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Intel Granted Patent for Germanium Nanowire Transistors

By - Source: USPTO | B 6 comments

Intel was granted a patent that covers the use of germanium as a material choice for compound semiconductors that promise faster processors and reduced power consumption.

Submitted as a patent application in April of 2010, the company first discussed a related invention at the 2010 International Electron Devices Meeting. Intel disclosed that it had developed P-channel transistors made from germanium, which the company said could be combined with complementary III-V N-channel transistors to form a suitable CMOS architecture. The focus on germanium is largely due to the fact that it is more mobile than silicon.

The patent itself reveals the use of a "germanium nanowire channel and the SiGe anchoring regions [that] are formed simultaneously through preferential Si oxidation of epitaxial Silicon Germanium epi layer." Intel leverages a silicon fin as a "template" to align germanium nanowires on a chip while silicon-germanium anchors are used to mount to a silicon substrate. Germanium is likely to become a much more critical material in chip manufacturing in the future, as such nanowires "provide better control of short channel effects such as sub threshold slop and drain induced barrier lowering," the patent states.

The extensive use of germanium has been discussed by the semiconductor industry for more than a decade, while first sophisticated germanium processors were predicted 15 years ago to arrive in the 2007 - 2008 time frame (similarly, the first graphene processors are now forecast to become available around 2020 - 2025). The history even goes back to 1959, when Jack Kilby built a microchip with germanium, but it was Intel-co-founder Robert Noyce who chose silicon and overcame. Back then, germanium was found to be limited by greater current leakage. Over the past ten years, the interest in germanium as a transistor material has increased significantly and has resulted in developments such as IBM's 500 GHz GPU.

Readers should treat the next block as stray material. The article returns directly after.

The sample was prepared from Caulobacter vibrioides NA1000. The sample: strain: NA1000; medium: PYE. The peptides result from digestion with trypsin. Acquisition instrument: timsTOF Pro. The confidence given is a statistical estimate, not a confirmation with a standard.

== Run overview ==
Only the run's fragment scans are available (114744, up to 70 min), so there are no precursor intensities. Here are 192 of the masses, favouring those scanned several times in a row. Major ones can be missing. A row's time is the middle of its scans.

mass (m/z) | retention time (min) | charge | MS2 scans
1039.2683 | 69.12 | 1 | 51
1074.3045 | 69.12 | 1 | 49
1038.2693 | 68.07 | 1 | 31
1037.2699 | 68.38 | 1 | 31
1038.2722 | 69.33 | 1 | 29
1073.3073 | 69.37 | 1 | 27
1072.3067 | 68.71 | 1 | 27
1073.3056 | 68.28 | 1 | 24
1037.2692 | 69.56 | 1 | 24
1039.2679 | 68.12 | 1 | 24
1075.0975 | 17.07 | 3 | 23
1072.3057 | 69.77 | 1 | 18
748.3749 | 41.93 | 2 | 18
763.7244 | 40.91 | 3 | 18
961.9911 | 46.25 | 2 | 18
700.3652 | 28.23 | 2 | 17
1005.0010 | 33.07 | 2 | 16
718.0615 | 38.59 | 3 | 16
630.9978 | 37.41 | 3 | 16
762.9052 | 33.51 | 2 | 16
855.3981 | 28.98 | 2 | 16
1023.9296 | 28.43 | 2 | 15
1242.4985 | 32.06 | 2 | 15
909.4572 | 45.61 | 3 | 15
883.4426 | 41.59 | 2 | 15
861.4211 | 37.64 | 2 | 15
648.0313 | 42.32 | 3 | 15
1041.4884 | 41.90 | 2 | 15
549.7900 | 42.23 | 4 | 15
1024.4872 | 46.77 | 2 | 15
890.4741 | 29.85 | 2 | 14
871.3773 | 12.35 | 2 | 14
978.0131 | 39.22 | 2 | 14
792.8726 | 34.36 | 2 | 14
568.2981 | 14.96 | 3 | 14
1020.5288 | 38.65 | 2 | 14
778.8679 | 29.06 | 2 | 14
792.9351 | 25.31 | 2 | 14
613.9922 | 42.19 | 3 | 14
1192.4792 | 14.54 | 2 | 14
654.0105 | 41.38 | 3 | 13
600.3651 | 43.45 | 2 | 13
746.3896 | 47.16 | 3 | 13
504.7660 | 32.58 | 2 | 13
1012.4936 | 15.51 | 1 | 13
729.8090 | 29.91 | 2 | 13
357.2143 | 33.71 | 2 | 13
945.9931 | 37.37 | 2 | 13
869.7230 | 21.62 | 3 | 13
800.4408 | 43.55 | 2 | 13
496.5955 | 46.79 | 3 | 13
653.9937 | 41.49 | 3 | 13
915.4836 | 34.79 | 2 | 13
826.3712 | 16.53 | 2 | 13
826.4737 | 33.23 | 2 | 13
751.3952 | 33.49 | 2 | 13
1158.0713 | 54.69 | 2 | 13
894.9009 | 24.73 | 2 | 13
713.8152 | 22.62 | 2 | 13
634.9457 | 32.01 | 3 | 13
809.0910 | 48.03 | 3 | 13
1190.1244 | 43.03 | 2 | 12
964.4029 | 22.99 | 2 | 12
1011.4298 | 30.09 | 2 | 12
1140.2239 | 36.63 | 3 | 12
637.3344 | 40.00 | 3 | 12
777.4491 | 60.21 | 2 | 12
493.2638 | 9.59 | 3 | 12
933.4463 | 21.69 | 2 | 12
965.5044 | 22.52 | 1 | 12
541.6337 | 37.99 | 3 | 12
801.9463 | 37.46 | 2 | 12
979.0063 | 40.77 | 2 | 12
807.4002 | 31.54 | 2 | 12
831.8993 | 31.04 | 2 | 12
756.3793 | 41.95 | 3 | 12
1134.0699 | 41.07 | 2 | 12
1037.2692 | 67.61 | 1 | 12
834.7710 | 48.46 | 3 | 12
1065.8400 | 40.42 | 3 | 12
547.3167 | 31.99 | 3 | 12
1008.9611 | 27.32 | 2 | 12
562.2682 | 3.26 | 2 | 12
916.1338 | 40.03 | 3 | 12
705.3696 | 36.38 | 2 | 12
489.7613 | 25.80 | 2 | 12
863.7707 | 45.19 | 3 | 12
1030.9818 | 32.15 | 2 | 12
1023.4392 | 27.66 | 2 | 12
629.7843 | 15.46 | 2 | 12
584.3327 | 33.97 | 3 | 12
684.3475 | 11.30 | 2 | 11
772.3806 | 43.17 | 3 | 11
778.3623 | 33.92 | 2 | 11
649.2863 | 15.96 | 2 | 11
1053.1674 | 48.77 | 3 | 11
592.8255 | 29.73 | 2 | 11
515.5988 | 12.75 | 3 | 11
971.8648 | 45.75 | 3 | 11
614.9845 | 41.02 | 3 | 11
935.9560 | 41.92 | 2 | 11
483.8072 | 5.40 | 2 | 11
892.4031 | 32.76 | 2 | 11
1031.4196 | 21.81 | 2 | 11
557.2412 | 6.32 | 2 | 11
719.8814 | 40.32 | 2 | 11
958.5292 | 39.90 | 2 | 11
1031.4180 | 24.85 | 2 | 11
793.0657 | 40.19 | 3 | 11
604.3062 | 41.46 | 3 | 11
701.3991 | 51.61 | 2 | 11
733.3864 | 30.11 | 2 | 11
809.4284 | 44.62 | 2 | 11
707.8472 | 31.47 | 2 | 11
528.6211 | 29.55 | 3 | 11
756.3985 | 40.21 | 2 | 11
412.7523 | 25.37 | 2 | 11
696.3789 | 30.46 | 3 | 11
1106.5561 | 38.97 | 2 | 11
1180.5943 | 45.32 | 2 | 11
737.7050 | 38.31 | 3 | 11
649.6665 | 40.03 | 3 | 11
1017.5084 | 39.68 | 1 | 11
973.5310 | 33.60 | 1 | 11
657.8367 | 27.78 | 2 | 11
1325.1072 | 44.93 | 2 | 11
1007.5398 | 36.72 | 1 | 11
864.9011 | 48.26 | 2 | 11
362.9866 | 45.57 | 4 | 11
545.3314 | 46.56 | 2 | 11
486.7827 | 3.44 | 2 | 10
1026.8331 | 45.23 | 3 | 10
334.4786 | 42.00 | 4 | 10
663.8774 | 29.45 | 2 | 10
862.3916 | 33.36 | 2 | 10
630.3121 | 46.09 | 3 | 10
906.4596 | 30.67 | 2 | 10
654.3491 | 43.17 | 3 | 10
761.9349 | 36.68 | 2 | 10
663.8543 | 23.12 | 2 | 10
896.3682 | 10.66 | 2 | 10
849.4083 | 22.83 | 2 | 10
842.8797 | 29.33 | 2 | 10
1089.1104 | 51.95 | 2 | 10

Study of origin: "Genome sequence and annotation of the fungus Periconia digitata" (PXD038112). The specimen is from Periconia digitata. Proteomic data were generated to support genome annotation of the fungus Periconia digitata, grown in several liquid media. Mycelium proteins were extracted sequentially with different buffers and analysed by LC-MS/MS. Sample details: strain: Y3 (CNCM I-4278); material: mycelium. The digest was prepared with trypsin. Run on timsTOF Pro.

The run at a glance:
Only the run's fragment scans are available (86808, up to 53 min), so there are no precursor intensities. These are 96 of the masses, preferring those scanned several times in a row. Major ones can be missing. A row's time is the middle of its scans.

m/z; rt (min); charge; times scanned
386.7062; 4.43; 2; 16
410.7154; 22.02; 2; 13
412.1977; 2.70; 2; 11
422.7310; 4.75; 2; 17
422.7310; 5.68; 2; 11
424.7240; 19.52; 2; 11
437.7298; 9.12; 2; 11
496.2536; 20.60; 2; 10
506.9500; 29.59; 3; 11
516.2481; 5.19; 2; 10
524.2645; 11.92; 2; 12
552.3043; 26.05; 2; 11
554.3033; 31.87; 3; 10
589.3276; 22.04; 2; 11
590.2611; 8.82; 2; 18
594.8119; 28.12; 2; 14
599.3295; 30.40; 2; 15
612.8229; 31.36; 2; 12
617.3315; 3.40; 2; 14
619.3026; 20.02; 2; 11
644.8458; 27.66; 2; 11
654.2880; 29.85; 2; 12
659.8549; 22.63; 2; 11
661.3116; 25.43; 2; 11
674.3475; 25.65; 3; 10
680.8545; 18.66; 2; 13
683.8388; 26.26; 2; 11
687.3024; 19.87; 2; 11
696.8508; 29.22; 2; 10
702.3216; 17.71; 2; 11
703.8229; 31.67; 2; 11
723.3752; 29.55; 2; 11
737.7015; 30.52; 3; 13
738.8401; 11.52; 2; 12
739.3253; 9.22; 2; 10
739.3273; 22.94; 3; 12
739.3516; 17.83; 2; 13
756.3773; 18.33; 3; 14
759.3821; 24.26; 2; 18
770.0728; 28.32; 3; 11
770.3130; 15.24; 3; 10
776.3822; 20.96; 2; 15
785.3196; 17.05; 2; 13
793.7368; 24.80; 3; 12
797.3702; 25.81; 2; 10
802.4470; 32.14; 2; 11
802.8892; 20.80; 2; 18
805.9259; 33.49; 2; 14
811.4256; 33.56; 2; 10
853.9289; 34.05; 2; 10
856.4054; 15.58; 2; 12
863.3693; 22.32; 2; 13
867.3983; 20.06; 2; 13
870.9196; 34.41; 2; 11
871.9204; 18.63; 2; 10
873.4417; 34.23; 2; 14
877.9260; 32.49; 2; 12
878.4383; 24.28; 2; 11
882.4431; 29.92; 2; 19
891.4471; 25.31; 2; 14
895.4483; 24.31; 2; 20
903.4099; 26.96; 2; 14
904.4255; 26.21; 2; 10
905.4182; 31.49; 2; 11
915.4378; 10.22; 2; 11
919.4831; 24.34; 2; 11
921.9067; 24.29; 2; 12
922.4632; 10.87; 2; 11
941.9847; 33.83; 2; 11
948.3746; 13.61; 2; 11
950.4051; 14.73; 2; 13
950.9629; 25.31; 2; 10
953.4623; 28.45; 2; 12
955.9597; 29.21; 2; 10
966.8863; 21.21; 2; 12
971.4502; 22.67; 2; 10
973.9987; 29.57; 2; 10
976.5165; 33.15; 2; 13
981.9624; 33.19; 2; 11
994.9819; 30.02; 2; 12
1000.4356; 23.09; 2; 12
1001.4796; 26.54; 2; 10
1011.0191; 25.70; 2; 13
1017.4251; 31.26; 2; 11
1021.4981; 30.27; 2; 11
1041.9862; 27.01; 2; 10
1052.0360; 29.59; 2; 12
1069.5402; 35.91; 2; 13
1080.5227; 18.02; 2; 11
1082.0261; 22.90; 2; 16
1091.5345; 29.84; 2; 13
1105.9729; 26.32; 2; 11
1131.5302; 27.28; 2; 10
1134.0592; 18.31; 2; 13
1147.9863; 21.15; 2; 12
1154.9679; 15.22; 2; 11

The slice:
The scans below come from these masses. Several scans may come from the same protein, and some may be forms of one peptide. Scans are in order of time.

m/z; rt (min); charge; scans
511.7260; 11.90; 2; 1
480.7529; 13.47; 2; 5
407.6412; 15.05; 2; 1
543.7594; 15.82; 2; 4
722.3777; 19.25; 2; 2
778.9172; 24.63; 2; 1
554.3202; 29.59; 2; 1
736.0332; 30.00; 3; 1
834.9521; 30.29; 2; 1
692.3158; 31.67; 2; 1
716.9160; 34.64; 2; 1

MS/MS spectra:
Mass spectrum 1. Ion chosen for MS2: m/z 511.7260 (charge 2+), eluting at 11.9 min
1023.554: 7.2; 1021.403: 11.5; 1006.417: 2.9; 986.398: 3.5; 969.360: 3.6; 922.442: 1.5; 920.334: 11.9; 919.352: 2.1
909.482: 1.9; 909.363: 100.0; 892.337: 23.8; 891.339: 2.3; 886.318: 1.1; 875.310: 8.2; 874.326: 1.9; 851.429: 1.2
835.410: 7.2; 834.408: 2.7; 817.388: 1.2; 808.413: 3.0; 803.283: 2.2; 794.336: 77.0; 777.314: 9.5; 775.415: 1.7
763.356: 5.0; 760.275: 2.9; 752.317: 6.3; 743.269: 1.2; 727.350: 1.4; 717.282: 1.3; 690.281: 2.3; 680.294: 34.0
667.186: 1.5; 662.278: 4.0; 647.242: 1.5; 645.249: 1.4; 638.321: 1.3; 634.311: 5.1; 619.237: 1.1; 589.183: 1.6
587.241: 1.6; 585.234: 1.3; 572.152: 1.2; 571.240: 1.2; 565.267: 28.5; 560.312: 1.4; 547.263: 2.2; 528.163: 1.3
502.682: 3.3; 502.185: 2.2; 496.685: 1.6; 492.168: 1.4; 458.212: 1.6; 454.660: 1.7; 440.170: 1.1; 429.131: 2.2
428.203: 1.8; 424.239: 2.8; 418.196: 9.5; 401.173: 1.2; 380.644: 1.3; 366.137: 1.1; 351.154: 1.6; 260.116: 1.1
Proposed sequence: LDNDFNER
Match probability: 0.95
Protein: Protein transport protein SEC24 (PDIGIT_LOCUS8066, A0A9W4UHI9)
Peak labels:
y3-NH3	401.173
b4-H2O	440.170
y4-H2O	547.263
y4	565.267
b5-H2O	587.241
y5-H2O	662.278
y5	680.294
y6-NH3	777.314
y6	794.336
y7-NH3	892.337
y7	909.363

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  • -1 Hide
    tranzz , 13 February 2012 20:43
    Quote:
    Intel was granted a patent that covers the use of germanium as a material choice for compound semiconductors that promise faster processors and reduced power consumption.



    Let me get this right. Intel patented making a choice???
  • 0 Hide
    hooray4boobies , 14 February 2012 05:34
    No, intel was granted the patent for the use of germanium as a material in semiconductors. Read it correctly. The choice is using germanium instead of whatever else they use. The grammar is correct.
  • 0 Hide
    technogiant , 14 February 2012 14:04
    How can you patent a chemical element? Intel didn't invent Germanium.
  • Display all 6 comments.
  • 0 Hide
    raringcoder , 14 February 2012 14:16
    technogiantHow can you patent a chemical element? Intel didn't invent Germanium.

    Intel have patented fabricating it into a transistor, not the element.
  • 0 Hide
    technogiant , 14 February 2012 15:11
    If I was going to fabricate a chip I have the right to use whatever natural substance I choose, Intel may patent their fabrication methods but not the use of any particular substance unless they have designed that substance themselves...which they have obviously not.....even though they are talking of the use of germanium manipulated into nano wires I would argue they still have no right to patent that unless they have patented nano wires themselves....but I don't see that you can fairly patent making something smaller as a nano wire is just a small wire ........ but then again it's Intel....they don't have to behave fairly do they....smacks of more big company bully boy tactics.
  • 0 Hide
    kunjar , 14 February 2012 20:22
    Graphene will replace silicon eventually and perhaps diamond in place of copper interconnects on PCB for specific application, satellites, med, govt etc.